On Sunday, everybody across Australia was eating their canned peaches from SPC ARDMONA in support of the social media campaign led by Linda Drummond.
Ms Drummond encouraged all Australians to make Sunday their "peach Sunday" - purchasing, eating, and sharing photos of them eating their peaches across different media platforms.
Ms Drummond had already intended to give support to the company, but her simple gesture took social media channels by storm as #SPCsunday reached over 4,000 tweets from 1,500 people, reaching 1 milion people an average 8 times.
Ms Drummond said that she was motivated to express support for SPC ARDMONA because of the many other Australians losing their jobs. She felt that it was her responsibility to take action.
" I just thought it was one of those things where you think, 'We should really do something about this,' and rather than just doing it single-handedly next time I was out shopping, I was chatting away on Twitter and though let's get everyone involved, let's see how many people we can bring into it. Didn't expect it to be in the 8 million mark."
She said that #SPCsunday touched the hearts of the people, prompting them to fight for those working for the company.
"It totally touched the hearts of people. I think we're seeing so many people now who realise that we are Australians and we have to fight for other Australians. And it's not an angry issue either; it really is a genuine, caring, heart-felt one and something that we can all tap back into our childhood, so there's this lovely sense of nostalgia. I had someone yesterday tweeting a picture of using her grandma's jaffle iron to make an SPC baked bean jaffle for lunch. And so there's that. There's that wonderful sense of nostalgia and sharing something with their families that they've grown up with. Creating a tradition really, a family tradition that helps people. What's not to love?"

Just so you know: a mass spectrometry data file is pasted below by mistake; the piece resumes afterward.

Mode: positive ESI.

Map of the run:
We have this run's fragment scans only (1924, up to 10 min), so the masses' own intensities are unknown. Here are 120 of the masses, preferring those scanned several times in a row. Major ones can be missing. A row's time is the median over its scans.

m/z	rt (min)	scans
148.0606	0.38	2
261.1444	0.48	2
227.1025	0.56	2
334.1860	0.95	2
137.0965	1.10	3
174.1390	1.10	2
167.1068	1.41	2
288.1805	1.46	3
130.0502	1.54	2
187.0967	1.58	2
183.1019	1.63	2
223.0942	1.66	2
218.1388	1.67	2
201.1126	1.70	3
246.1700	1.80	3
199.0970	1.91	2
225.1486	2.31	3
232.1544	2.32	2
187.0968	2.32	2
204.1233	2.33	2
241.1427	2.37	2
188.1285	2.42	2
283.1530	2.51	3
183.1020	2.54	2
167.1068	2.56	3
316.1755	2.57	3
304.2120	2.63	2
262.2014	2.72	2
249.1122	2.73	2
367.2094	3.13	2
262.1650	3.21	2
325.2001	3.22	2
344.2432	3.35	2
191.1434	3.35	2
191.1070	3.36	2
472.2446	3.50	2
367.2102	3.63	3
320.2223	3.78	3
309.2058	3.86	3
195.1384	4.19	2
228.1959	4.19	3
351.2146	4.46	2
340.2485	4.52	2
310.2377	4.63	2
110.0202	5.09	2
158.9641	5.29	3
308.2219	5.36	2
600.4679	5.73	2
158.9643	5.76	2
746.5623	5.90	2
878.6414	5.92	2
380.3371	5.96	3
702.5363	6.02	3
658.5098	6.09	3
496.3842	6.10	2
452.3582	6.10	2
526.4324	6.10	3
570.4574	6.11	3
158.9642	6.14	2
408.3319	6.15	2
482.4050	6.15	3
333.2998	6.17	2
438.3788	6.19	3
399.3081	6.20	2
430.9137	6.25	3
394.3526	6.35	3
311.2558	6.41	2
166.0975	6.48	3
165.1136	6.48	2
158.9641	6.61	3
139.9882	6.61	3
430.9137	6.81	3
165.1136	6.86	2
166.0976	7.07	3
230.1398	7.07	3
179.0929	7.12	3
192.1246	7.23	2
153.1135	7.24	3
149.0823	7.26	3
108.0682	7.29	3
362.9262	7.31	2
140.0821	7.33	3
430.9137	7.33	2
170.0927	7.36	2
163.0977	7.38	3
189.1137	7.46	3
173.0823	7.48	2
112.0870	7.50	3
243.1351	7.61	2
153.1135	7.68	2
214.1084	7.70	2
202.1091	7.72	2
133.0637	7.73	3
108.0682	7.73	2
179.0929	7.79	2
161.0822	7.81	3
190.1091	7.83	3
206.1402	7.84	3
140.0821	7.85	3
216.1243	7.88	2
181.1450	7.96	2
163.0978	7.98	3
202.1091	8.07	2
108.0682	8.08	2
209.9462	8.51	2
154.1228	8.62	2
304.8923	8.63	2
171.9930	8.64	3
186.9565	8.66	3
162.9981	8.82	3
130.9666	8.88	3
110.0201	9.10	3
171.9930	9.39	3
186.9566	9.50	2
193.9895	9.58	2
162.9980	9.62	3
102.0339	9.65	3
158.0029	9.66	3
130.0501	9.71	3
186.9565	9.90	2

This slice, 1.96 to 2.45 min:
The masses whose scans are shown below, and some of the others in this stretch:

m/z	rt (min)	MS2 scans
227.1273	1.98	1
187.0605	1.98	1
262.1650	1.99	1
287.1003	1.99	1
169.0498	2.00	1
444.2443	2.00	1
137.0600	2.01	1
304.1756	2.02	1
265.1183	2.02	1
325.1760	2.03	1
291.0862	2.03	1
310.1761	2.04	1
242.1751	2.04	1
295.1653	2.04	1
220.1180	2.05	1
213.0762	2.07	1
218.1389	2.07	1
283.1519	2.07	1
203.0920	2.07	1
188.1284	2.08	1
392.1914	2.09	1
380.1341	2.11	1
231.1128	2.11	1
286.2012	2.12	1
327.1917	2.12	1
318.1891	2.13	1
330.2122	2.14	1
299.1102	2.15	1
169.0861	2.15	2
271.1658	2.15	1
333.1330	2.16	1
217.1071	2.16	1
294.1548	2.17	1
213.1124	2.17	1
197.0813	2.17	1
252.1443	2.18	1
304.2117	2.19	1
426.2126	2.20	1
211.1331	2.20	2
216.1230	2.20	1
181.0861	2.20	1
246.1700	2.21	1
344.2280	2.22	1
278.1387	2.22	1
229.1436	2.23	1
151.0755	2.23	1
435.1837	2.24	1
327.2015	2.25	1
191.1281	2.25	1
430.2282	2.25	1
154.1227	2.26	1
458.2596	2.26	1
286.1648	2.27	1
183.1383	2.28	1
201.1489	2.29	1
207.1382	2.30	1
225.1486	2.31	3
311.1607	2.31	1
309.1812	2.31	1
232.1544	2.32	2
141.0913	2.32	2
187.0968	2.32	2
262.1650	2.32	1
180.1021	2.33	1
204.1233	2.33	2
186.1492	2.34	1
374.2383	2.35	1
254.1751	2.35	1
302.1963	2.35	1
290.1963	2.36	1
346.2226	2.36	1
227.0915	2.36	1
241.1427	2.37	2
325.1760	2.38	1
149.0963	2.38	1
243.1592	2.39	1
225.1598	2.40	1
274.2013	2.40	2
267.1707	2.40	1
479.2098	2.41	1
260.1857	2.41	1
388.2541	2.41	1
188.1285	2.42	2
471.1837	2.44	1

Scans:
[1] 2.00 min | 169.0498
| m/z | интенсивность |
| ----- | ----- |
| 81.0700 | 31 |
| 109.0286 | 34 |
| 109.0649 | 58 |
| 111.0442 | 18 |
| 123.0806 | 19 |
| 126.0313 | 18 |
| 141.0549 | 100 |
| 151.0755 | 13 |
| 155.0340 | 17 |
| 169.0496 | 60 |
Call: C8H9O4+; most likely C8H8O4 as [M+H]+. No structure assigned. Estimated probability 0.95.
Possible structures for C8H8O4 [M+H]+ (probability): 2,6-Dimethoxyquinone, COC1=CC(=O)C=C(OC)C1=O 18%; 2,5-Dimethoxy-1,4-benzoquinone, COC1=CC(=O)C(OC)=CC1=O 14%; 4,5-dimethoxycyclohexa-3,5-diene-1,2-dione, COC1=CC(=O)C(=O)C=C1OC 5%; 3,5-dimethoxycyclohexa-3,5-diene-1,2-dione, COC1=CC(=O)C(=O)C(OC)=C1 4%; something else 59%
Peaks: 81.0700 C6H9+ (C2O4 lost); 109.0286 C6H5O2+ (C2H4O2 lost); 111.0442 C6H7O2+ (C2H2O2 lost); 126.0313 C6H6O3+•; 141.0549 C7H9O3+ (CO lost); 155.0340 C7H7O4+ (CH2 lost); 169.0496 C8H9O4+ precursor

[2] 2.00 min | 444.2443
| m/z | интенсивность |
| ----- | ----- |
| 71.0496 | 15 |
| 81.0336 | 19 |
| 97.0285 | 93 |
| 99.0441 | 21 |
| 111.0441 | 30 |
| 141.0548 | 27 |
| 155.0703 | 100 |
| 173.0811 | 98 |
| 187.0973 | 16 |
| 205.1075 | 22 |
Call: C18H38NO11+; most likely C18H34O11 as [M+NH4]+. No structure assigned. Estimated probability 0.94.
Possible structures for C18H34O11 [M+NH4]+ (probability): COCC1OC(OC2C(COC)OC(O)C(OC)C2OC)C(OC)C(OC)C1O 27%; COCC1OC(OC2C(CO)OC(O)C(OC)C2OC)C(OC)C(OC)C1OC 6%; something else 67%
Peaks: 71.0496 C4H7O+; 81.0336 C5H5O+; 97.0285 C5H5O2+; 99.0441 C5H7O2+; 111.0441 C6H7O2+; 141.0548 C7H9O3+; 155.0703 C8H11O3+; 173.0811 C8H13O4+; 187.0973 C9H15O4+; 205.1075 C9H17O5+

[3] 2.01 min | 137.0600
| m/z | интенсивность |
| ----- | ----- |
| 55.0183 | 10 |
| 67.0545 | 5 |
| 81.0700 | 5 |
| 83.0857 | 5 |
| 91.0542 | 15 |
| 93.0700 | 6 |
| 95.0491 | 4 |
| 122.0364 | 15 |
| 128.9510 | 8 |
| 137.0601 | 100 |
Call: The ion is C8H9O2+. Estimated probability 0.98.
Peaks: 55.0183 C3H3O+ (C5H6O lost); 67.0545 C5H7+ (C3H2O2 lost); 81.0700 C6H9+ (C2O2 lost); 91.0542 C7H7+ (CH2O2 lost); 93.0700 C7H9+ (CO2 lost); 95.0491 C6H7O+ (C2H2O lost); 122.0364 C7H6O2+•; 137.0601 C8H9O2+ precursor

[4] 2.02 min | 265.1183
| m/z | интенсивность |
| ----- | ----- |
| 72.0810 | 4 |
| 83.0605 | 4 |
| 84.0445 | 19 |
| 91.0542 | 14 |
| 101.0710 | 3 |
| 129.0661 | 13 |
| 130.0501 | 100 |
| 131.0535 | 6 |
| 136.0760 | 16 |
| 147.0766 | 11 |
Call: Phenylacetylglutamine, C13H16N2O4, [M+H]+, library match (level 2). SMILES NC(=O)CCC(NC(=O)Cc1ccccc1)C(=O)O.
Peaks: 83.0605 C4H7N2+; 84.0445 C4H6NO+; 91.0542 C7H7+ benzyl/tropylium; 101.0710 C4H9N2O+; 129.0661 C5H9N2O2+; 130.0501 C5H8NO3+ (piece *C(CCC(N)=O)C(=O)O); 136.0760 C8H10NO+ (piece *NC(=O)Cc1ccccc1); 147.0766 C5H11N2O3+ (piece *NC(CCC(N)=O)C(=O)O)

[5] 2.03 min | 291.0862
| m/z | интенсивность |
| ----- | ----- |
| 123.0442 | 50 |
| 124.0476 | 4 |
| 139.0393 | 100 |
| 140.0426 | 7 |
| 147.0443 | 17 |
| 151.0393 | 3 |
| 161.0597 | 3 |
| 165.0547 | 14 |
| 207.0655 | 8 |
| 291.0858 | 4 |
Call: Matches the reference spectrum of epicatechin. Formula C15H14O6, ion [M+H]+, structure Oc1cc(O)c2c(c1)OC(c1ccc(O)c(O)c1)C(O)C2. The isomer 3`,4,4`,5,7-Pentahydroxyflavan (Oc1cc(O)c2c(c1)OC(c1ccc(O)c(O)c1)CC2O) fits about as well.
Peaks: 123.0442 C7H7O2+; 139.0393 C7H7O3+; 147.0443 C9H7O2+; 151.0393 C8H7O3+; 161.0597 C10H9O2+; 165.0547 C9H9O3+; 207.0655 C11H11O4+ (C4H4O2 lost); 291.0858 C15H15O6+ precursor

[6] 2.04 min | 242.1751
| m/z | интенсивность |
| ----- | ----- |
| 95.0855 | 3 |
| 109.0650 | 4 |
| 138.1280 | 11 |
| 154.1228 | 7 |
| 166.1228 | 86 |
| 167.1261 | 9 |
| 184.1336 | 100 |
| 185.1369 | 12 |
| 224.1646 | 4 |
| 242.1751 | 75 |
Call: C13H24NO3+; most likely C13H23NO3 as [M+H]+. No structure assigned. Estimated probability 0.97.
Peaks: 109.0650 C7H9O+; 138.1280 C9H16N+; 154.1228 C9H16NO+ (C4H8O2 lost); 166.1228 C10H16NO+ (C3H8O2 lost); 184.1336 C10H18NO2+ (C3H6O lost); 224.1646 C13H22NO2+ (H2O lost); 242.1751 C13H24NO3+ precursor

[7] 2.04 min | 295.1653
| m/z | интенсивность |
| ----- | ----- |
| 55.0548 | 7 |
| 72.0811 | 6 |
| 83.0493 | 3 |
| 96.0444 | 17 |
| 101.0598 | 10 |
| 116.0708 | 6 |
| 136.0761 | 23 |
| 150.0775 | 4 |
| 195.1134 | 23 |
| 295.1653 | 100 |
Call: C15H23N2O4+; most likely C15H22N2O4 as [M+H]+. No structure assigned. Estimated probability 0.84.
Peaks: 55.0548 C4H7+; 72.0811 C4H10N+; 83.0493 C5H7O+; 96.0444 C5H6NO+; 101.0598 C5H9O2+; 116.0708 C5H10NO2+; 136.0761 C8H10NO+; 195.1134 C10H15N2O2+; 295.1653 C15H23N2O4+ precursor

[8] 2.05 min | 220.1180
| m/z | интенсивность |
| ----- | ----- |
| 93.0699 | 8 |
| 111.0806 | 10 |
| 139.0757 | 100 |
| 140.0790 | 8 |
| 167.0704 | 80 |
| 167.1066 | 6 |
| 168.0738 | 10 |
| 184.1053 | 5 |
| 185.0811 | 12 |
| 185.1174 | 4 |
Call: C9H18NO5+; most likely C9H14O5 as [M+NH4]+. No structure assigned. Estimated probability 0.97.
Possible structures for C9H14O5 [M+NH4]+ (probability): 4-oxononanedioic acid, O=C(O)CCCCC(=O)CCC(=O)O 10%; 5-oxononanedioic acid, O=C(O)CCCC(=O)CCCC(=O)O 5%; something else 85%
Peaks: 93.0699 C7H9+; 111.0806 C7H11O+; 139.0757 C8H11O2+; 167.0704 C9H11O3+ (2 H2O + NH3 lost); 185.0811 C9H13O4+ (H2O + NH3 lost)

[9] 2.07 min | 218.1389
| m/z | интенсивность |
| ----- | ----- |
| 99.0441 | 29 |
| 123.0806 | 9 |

Peter Kelly, managing director of SPC ARDMONA said that he was overwhelmed by the support. He said that he had heard about the campaign on Friday and that he found it a fantastic thing. It was like all Australians were clamoring in unison. Their very own web site was packed with support from the people. This was when he reached out to Linda and make sure she knew how grateful the company was.
Mr Kelly admitted that he was naïve about social media and only after this instance that he vowed to learn more about the technology. In fact it was his 11 year old daughter who taught him how to open a Twitter account.
"It's really extraordinary. I'm learning a bit of the technology and the stats behind it. I think a million people have had about 8 contacts each. So the reach number is actually getting up there into the 7-8 million hits if you like. I think it's a real shot in the arm for all the people who are working so hard at SPC to try and make it work. After a tough kind of week, it's really really good for them."
He said that #SPCsunday proved useful as reflected with the sales and how the stock moves in the supply chain following the powerful social media campaign.But more than the sales acquired through the campaign, Mr Kelly said that it was really touching to see people posting photos of how they enjoyed their can of peaches.
"...as Linda said, that nostalgic thing that we all had when we were kids eating these products, when I was a lad as well, same thing. Just to see everyone - premiers and different people around the place - consuming the products is a fantastic thing. I think it reminded everyone about better times and we can get back to those times again."
The campaign was sparked by the government's withdrawal of support for the SPC ARDMONA. As for Mr Kelly, the social media campaign shed light to the possibility that there can be other places for support for the company.
As for another issue that SPC ARDMONA is an American company, he explained that CCA is an Australian company. In fact, it is a very very good Australian company. It supported SPC during times when the company was at lost.